Zambia's Financial Position much Improved
A Response to an Article of August 21
By Ernesto Hernández-Catá
African Department, IMF
August 24, 2000
There is no basis for the headline on Alan Beattie's report of a recent statement by Oxfam (Aug. 21), that the HIPC debt reduction initiative "worsens" Zambia's financial position. To the contrary, the initiative will reduce Zambia's external debt by 60-65 percent, and debt service payments in 2001 will be cut as a result of the initiative from nearly $600 million to $225 million. After 2001, Zambia's debt service payments are projected to drop sharply further, to reach single digits as a percentage of exports from 2005 on.
It is true that, despite these efforts, debt service payments next year will be higher than this year, because of repayments to the IMF, which have been zero for a number of years. But this, of course, is not a proper basis for an assessment of the impact of HIPC. I would note, however, that the IMF is front-loading its HIPC assistance to Zambia, providing close to 60 percent of all HIPC initiative assistance in 2001-02. It is also looking for additional ways to reduce the burden. And in any event, Zambia will be receiving more money from the IMF than it will be repaying.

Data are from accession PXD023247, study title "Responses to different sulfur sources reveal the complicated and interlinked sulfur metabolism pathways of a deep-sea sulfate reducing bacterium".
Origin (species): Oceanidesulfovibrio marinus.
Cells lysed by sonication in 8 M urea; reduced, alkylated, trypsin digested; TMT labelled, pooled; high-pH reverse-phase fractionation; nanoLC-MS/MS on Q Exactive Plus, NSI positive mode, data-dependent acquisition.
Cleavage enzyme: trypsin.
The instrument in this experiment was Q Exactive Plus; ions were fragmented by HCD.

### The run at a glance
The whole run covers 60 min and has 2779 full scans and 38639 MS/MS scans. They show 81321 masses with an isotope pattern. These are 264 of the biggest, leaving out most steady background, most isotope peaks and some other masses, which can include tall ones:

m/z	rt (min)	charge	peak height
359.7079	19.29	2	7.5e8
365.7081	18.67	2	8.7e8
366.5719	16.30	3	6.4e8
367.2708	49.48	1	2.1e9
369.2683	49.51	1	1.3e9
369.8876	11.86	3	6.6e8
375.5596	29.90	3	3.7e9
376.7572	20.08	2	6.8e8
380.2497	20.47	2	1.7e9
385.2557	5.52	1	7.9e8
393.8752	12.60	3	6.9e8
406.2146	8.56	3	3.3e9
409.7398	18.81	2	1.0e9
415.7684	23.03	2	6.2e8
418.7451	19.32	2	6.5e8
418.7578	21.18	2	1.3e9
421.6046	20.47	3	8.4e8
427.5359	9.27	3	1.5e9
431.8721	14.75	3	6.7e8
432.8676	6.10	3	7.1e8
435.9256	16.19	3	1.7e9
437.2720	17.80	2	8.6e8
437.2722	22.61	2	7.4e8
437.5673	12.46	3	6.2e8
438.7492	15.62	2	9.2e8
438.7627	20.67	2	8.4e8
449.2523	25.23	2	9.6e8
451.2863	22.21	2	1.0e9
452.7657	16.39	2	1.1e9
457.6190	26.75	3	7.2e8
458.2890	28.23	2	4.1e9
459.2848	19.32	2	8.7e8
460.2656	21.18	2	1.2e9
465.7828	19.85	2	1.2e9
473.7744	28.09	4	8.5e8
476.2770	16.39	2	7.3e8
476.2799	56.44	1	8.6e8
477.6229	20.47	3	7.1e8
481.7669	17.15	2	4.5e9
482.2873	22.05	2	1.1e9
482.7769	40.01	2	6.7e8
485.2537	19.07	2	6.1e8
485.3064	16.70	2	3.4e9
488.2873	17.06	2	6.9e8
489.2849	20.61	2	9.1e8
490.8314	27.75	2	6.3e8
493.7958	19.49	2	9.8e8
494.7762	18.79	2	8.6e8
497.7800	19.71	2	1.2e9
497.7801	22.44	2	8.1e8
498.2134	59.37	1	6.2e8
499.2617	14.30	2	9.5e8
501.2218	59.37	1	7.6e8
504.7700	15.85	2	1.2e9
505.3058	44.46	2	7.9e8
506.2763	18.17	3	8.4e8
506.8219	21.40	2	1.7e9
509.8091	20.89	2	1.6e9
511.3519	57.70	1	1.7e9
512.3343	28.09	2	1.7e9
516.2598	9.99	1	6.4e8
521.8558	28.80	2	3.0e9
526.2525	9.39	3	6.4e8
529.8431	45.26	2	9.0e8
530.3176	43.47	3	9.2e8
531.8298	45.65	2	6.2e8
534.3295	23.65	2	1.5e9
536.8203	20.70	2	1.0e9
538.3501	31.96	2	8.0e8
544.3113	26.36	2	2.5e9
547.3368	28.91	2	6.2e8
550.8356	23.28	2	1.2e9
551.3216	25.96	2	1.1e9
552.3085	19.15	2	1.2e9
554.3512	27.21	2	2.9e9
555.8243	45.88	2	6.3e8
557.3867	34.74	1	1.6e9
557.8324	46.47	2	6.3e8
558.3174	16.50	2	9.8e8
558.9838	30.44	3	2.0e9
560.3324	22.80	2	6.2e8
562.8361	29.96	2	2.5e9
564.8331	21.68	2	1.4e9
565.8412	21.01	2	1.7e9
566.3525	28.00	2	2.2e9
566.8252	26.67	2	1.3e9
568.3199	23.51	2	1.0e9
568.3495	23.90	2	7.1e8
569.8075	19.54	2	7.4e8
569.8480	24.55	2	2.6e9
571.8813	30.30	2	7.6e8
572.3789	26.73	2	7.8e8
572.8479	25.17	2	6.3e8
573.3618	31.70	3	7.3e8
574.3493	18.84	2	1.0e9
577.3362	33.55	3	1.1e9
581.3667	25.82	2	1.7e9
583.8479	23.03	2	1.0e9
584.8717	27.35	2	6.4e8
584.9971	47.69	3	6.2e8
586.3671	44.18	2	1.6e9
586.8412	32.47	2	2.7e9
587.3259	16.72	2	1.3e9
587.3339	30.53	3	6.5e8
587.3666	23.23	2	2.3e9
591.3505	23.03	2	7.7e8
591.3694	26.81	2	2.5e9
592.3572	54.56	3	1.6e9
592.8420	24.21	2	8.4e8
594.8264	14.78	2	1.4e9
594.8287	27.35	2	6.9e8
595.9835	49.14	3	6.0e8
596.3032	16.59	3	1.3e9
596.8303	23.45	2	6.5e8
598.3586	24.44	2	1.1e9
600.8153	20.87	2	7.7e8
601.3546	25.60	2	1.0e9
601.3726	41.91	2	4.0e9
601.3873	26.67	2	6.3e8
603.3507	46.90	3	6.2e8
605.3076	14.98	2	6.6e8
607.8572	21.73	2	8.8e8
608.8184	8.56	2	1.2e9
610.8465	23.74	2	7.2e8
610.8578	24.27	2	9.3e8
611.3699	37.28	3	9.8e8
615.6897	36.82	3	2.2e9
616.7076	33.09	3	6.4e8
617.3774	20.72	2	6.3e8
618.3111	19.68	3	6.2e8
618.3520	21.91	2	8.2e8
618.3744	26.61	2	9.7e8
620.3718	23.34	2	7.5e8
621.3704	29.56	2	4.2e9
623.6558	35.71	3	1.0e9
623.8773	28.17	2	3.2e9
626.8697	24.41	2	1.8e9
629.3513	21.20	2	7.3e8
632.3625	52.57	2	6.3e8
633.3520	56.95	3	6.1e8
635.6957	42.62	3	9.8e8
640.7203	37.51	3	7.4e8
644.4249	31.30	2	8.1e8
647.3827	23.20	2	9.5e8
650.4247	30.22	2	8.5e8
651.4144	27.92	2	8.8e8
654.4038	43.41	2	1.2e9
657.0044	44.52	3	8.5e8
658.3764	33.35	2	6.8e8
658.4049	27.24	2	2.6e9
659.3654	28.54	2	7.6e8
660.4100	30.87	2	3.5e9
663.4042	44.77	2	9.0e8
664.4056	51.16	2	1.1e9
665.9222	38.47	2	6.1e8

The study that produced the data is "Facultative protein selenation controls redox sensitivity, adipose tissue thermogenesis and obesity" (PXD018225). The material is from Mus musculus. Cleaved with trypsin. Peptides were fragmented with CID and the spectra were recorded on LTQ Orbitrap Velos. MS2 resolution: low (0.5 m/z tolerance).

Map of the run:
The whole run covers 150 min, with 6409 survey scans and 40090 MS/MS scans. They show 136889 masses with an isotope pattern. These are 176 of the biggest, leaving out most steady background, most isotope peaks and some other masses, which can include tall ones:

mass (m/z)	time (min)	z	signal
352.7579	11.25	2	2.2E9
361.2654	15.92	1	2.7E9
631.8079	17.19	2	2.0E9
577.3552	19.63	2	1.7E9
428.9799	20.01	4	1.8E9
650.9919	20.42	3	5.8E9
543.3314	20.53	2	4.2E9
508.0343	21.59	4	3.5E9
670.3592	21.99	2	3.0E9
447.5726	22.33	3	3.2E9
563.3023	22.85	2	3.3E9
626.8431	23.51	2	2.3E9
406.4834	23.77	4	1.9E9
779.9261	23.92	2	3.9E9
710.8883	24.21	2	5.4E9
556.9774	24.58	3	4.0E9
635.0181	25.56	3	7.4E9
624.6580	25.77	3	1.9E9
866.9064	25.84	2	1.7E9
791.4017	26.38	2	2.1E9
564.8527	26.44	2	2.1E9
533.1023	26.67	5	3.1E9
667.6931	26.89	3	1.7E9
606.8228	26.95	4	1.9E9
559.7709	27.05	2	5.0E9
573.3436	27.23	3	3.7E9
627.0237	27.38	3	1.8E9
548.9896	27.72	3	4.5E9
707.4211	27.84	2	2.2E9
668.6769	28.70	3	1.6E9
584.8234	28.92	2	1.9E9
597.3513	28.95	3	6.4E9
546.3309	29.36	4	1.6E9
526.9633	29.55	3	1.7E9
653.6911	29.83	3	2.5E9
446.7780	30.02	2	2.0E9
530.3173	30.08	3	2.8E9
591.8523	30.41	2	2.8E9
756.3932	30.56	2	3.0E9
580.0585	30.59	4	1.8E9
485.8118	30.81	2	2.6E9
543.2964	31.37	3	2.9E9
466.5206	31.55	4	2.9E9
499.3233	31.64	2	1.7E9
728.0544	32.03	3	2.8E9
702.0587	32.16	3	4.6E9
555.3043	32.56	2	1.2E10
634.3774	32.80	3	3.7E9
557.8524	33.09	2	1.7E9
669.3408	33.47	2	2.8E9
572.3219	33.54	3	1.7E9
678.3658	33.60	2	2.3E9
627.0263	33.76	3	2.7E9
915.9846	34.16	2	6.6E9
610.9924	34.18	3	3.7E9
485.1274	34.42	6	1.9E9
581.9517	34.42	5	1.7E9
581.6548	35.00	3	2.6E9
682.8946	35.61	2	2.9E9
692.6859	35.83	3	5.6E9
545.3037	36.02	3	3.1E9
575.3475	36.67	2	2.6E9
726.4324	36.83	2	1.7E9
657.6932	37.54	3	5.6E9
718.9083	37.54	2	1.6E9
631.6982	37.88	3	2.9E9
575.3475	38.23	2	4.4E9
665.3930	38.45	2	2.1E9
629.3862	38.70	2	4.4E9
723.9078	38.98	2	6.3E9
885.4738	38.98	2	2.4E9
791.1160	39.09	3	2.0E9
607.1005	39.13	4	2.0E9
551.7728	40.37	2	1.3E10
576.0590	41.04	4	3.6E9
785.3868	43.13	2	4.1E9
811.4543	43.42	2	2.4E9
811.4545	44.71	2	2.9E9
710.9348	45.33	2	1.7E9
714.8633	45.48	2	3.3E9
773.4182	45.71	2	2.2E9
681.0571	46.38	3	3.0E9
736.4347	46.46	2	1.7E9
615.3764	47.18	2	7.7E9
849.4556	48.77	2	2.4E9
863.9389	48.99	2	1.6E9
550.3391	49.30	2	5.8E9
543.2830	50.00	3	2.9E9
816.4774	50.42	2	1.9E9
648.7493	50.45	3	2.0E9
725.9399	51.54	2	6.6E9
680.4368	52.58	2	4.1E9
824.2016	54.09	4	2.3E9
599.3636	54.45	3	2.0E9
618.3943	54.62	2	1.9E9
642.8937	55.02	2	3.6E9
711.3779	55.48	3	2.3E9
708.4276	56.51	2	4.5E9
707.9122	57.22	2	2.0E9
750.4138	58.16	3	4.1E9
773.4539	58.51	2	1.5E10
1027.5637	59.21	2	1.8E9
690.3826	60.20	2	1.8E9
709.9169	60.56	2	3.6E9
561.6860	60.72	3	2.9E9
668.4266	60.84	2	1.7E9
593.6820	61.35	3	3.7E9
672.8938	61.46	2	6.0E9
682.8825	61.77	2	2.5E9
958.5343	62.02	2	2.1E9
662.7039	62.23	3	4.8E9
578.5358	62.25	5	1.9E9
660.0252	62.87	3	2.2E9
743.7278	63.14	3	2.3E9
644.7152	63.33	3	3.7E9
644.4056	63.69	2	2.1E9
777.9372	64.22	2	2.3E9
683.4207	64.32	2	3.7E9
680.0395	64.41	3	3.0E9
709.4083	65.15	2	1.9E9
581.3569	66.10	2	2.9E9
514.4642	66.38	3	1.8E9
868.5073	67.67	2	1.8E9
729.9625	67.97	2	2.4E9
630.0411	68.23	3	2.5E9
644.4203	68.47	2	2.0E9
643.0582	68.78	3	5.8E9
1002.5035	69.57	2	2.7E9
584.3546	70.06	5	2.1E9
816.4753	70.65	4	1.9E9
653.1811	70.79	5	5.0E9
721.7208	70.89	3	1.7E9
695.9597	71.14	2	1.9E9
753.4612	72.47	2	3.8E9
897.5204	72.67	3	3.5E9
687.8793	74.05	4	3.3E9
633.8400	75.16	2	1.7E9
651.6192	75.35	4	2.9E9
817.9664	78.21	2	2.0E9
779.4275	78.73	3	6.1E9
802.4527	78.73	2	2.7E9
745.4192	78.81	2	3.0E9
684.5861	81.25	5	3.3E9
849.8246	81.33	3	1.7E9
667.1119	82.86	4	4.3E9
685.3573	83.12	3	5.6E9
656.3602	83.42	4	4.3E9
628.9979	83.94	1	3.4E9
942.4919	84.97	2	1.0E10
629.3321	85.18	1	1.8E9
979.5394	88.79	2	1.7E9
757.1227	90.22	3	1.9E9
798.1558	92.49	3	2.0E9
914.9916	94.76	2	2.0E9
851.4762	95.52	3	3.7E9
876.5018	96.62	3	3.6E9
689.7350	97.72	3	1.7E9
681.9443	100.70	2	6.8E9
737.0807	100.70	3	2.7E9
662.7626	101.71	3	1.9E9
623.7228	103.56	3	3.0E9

We also take strong issue with Oxfam's allegation that the initiative is based on a "narrow financial understanding" of debt sustainability. In fact, Oxfam is taking an unduly narrow view by looking only at debt: grants and new concessional lending-on top of the HIPC initiative-are expected to provide an amount more than double Zambia's debt service in 2001. If used appropriately, these funds can help ensure that the poor are better off.
The IMF joins others in hoping that the international community can do more for Zambia. But ultimately success will hinge on donor willingness to finance the effort. In the meantime, however, there can be no question that Zambia's financial position is being greatly improved.